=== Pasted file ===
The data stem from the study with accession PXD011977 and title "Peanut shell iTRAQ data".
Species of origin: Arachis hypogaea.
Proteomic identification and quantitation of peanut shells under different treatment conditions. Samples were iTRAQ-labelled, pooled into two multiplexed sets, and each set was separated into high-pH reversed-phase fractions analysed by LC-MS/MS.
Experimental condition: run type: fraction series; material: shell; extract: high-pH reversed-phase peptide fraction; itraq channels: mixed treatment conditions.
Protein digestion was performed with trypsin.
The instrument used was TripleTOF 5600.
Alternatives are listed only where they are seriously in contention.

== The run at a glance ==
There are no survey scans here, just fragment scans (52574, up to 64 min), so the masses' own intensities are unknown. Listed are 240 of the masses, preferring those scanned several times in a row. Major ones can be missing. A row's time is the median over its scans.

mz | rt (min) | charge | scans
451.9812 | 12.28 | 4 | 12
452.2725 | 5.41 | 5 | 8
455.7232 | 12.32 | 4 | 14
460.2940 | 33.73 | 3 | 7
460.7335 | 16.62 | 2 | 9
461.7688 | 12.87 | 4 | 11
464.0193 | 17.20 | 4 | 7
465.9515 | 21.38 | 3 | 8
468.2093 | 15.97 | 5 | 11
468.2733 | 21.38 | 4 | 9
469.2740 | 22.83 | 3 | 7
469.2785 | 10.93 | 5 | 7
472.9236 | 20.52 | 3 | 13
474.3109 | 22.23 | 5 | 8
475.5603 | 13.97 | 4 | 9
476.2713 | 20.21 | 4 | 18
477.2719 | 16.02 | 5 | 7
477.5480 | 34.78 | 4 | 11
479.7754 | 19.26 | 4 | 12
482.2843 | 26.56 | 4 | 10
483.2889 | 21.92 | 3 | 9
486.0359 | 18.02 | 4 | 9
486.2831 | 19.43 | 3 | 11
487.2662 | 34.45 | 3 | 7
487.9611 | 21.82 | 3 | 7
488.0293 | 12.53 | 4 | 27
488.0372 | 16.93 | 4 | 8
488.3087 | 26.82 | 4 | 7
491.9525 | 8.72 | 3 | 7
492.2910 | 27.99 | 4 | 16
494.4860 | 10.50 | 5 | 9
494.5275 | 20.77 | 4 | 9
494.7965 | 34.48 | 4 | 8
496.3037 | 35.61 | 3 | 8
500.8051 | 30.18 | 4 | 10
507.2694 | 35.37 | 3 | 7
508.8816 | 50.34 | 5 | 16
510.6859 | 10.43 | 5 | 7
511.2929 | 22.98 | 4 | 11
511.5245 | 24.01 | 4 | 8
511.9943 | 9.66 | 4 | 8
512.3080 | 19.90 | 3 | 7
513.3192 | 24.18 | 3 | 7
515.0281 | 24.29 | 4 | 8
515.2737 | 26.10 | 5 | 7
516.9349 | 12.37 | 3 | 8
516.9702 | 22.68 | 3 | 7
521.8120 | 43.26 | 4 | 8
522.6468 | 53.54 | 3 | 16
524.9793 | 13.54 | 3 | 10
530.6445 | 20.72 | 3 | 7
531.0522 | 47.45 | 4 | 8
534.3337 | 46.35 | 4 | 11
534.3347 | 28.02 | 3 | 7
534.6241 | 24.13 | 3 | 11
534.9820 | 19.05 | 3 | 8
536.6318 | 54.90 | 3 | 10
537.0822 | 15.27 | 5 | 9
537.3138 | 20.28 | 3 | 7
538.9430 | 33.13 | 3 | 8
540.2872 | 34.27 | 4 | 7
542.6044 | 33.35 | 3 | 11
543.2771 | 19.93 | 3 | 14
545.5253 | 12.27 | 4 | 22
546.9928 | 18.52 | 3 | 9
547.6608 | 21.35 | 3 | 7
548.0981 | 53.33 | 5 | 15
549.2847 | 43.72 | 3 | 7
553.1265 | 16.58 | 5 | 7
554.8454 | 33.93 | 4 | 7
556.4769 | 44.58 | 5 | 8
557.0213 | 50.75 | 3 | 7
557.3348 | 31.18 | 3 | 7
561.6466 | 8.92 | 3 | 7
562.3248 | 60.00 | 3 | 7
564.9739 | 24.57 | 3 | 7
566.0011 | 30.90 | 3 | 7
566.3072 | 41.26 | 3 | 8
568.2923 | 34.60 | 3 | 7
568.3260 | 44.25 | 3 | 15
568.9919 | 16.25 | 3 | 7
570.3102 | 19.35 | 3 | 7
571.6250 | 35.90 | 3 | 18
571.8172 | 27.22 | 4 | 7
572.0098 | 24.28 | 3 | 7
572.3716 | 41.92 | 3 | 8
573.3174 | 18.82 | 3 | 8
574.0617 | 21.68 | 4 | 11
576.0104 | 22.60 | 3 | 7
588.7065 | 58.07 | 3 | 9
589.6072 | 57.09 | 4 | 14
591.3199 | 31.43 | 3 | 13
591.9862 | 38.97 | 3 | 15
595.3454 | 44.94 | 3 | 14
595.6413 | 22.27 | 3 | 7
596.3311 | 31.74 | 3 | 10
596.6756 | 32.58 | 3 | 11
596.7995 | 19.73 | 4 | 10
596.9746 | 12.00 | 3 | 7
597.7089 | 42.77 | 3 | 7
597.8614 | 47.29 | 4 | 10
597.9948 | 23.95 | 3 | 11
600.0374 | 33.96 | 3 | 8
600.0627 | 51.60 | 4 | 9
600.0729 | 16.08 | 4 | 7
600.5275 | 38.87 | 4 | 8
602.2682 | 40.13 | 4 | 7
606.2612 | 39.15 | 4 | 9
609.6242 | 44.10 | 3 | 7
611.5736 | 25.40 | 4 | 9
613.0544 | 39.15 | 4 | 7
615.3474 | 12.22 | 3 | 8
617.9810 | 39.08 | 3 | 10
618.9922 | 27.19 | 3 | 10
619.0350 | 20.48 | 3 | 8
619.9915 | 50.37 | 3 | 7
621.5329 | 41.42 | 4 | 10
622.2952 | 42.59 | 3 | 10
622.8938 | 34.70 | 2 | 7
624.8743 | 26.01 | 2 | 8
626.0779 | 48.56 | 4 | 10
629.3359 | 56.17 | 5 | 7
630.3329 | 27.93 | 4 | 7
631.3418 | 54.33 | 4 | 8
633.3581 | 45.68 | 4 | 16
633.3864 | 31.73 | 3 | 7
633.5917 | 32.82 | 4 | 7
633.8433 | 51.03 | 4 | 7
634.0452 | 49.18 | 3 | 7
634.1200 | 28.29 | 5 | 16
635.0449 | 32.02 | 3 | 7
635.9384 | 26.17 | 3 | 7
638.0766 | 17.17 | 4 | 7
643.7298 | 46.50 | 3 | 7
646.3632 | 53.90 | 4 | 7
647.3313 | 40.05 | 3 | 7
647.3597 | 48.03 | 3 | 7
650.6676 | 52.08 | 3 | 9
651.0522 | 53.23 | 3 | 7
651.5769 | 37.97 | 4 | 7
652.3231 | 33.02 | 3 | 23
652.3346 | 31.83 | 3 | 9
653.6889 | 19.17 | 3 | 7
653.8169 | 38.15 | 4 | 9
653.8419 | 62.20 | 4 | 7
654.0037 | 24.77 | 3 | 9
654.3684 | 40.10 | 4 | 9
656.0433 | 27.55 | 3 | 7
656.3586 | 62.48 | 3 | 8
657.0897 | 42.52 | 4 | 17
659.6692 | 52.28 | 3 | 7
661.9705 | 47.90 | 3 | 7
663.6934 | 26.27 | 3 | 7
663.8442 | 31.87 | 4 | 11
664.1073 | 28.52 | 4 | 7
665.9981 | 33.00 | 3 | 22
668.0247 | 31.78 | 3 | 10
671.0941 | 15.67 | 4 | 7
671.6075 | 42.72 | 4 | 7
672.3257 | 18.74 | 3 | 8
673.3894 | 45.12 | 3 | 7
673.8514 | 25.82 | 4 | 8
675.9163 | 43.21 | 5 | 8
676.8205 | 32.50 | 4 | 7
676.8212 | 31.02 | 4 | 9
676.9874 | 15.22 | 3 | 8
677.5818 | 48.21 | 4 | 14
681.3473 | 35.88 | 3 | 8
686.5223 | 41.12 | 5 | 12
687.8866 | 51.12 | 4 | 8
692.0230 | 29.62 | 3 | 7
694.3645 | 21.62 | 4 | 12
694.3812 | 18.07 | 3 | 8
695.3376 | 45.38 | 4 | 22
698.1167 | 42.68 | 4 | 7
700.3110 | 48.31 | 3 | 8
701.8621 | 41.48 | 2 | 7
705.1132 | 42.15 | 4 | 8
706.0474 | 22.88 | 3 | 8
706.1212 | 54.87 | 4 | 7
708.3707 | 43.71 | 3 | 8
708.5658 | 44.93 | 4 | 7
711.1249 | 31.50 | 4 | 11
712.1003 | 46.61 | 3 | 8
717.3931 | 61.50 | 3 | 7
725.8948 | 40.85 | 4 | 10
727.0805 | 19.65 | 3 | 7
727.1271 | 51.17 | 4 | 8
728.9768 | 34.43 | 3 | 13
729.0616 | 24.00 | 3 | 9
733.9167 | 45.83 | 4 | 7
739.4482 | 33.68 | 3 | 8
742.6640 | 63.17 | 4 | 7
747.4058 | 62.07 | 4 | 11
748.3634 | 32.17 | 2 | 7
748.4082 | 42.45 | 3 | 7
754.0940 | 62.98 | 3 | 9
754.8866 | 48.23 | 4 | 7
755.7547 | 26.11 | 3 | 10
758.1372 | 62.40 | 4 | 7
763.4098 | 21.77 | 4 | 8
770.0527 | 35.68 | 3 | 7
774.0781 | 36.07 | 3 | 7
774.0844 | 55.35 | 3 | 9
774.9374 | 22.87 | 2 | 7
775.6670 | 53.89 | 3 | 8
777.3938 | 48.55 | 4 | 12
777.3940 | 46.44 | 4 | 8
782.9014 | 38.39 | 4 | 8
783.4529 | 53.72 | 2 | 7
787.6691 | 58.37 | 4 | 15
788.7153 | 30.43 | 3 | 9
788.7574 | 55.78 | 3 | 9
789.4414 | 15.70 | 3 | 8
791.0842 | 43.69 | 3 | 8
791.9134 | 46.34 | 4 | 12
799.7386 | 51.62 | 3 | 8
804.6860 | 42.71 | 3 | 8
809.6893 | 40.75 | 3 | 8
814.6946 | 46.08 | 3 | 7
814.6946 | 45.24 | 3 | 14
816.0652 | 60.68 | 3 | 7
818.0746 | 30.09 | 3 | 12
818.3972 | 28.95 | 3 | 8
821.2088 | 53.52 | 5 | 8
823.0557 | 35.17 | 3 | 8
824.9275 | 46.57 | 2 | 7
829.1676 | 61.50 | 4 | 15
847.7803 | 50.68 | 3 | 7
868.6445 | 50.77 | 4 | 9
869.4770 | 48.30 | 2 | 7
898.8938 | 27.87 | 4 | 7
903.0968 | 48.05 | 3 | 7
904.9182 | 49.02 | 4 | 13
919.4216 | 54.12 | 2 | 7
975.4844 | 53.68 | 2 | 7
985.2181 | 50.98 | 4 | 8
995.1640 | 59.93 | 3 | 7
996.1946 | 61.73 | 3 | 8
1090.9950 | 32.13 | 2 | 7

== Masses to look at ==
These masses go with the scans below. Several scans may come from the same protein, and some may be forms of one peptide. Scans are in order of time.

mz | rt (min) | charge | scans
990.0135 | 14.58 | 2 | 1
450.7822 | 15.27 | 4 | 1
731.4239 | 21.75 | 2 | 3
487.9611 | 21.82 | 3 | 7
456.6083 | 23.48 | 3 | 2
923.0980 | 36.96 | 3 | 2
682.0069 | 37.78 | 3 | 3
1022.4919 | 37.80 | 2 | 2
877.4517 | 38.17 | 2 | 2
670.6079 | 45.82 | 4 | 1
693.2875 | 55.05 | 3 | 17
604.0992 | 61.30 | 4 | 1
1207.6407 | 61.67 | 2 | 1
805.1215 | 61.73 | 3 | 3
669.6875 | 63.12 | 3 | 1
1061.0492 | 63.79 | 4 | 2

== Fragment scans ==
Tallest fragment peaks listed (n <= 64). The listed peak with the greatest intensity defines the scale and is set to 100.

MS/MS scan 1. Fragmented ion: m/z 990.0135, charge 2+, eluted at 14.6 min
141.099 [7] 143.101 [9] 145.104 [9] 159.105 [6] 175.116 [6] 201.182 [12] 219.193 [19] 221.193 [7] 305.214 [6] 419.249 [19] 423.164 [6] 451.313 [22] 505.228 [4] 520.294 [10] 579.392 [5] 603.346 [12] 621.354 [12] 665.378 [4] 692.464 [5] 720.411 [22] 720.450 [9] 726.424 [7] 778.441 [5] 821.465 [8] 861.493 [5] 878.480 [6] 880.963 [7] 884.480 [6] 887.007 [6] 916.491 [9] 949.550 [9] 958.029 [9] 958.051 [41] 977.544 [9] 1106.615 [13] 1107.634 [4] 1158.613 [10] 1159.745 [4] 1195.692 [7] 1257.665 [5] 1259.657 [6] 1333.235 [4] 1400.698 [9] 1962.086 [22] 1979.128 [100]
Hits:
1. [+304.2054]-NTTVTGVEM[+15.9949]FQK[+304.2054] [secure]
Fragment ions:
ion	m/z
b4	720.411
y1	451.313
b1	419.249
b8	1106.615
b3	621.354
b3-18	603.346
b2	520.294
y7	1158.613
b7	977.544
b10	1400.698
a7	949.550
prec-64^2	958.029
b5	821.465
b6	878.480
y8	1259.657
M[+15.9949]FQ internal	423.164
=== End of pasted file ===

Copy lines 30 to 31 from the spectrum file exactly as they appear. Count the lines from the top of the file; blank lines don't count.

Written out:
482.2843 | 26.56 | 4 | 10
483.2889 | 21.92 | 3 | 9